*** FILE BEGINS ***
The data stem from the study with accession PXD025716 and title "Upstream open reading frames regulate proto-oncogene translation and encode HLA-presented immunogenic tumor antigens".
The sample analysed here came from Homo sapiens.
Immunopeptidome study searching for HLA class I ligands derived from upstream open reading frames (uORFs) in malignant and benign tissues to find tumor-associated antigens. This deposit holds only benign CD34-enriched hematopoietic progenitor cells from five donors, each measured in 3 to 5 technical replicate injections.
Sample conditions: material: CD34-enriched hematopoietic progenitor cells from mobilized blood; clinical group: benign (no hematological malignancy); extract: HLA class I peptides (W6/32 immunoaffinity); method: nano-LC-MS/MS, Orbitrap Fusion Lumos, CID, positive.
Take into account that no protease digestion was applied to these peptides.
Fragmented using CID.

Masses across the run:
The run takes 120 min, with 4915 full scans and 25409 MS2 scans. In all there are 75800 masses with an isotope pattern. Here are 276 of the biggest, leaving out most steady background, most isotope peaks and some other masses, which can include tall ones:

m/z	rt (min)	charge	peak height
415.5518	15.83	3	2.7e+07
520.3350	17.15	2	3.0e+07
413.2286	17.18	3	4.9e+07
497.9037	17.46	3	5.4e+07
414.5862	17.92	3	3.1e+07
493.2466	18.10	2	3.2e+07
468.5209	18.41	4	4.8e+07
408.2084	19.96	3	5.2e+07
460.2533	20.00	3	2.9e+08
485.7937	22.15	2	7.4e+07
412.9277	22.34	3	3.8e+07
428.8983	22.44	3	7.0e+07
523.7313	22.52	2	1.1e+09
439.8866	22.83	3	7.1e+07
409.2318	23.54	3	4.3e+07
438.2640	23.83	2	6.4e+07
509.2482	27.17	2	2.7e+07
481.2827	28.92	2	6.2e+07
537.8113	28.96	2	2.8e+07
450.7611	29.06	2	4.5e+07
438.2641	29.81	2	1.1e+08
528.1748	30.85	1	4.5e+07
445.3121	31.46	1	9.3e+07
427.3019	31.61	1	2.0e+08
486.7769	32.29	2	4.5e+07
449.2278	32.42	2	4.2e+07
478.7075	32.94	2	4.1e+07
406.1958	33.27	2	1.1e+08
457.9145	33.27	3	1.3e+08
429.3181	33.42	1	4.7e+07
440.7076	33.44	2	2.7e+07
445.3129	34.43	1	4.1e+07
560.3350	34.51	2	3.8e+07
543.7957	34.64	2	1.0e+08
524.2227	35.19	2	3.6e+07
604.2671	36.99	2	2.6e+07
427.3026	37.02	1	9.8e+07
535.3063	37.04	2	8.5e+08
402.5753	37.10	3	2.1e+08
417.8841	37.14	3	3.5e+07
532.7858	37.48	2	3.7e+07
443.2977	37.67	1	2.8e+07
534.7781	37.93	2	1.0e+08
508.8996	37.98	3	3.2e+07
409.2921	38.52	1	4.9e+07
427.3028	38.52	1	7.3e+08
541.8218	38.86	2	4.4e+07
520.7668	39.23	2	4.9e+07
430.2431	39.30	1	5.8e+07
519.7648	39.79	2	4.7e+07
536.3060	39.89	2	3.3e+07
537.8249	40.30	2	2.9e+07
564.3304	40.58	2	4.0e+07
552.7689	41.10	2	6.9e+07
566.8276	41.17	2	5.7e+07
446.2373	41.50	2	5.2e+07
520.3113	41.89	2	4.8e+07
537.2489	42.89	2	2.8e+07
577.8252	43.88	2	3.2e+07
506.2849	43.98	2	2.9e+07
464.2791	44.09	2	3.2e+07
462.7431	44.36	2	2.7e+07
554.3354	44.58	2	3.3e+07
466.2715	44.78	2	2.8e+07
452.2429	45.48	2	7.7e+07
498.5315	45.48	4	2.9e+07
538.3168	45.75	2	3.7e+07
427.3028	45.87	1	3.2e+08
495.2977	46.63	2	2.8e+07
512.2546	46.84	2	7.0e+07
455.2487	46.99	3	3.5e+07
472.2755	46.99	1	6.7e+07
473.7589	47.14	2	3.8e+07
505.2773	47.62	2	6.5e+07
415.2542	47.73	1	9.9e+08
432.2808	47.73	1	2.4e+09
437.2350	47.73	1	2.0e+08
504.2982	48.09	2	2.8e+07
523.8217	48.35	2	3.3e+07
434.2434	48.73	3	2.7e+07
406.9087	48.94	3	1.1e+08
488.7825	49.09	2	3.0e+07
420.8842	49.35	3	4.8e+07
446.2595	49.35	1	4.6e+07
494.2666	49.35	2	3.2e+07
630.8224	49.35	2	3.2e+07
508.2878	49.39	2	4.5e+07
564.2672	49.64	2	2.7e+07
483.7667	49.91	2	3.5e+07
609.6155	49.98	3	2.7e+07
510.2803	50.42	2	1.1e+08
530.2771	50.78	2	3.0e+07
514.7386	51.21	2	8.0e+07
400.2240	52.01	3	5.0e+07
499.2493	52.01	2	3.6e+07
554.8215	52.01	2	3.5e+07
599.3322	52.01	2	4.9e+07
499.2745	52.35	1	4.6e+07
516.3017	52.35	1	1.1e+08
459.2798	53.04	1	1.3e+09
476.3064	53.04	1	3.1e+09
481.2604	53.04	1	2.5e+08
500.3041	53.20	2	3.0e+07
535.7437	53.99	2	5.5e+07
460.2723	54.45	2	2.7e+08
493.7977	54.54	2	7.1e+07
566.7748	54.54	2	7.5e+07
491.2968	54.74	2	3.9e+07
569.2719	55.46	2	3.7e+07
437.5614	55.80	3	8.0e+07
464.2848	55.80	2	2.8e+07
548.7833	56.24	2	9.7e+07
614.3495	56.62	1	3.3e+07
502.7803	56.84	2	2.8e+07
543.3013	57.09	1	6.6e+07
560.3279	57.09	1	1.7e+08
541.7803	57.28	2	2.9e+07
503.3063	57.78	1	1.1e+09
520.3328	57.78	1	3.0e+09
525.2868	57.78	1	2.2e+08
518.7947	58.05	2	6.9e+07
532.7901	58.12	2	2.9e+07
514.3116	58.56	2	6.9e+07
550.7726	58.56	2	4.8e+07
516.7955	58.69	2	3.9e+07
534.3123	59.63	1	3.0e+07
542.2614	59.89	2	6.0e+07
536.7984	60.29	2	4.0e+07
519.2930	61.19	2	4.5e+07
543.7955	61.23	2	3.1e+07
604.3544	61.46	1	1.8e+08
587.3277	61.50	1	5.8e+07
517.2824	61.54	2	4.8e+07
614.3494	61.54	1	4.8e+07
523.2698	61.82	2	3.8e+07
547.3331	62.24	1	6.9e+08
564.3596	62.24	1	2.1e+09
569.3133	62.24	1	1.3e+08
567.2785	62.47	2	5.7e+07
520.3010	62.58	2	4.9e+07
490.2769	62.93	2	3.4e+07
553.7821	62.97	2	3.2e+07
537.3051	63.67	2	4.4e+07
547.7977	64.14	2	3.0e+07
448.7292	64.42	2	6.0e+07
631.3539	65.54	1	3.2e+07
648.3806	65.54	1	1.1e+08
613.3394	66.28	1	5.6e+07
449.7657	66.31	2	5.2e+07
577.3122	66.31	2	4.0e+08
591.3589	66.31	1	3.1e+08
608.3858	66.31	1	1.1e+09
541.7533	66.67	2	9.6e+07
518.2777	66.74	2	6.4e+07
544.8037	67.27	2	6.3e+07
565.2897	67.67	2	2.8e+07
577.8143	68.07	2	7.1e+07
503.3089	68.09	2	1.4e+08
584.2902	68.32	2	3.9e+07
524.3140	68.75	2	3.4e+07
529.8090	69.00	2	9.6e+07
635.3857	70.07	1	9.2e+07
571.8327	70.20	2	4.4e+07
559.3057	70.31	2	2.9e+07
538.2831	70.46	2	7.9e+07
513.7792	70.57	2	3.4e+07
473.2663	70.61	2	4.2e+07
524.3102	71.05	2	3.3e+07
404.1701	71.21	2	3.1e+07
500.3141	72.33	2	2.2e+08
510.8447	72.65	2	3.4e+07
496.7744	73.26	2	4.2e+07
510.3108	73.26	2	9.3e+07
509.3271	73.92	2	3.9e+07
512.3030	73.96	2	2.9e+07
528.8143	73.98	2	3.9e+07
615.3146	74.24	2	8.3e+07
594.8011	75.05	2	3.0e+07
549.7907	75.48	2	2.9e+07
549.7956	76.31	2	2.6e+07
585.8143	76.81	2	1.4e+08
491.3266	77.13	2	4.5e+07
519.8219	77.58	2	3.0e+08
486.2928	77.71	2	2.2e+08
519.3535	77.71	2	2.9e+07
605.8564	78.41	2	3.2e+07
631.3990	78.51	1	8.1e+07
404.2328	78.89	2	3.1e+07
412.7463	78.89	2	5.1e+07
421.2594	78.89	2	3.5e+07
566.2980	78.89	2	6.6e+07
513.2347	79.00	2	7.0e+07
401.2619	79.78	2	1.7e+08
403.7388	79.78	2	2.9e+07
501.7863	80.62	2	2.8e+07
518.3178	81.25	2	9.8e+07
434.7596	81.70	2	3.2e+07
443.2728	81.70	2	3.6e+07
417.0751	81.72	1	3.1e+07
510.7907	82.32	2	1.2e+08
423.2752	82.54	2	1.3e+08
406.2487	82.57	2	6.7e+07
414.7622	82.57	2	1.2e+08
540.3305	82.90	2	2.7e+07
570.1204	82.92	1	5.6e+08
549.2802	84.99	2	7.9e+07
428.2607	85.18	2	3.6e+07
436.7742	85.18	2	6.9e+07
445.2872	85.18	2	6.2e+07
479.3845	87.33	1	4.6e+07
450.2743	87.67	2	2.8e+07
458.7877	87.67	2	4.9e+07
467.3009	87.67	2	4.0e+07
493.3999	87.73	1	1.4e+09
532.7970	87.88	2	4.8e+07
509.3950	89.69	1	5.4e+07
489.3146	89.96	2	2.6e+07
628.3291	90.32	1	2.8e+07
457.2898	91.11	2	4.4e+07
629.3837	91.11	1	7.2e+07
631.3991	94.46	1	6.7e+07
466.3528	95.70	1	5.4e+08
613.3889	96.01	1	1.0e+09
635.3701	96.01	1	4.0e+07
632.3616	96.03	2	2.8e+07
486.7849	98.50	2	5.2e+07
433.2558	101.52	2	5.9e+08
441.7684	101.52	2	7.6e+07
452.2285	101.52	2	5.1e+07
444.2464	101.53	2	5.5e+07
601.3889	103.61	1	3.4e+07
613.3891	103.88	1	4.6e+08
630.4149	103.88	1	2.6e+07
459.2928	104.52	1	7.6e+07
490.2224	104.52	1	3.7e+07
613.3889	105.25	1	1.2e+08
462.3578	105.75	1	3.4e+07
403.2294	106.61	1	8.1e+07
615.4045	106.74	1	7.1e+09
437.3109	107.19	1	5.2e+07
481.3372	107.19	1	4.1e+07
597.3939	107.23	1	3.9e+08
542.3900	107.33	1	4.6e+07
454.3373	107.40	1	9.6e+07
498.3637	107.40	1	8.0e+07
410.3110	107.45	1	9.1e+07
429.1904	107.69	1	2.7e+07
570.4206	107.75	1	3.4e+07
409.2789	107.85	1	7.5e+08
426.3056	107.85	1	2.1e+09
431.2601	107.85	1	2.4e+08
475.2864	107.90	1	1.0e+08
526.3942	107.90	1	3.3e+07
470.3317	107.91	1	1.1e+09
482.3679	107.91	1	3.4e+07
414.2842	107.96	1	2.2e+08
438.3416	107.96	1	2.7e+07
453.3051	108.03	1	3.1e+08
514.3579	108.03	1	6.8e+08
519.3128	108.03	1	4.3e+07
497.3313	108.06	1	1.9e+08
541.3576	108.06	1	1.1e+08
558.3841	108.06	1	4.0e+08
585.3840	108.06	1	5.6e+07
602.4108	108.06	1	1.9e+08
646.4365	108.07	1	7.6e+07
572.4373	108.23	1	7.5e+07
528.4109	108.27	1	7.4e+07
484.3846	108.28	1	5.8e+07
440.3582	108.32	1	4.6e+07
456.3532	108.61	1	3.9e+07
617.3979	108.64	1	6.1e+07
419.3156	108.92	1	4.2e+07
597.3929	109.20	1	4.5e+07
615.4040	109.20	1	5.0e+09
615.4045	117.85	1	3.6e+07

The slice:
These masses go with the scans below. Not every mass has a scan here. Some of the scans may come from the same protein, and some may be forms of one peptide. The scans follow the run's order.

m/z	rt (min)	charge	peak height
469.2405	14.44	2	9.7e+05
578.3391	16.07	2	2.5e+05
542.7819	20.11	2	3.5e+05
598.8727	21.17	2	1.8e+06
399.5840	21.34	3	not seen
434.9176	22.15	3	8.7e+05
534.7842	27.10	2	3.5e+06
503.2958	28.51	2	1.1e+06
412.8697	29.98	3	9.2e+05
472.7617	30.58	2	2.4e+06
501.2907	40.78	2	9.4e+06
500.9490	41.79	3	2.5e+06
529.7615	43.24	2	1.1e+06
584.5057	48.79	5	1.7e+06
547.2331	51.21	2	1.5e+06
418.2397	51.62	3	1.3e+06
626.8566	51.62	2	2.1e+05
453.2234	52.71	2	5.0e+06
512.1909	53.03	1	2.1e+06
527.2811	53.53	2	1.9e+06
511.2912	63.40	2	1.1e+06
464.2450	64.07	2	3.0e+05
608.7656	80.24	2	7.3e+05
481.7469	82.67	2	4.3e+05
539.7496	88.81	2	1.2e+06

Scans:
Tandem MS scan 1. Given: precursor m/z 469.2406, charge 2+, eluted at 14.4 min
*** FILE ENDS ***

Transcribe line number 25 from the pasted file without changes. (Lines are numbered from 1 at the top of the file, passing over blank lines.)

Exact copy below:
438.2640	23.83	2	6.4e+07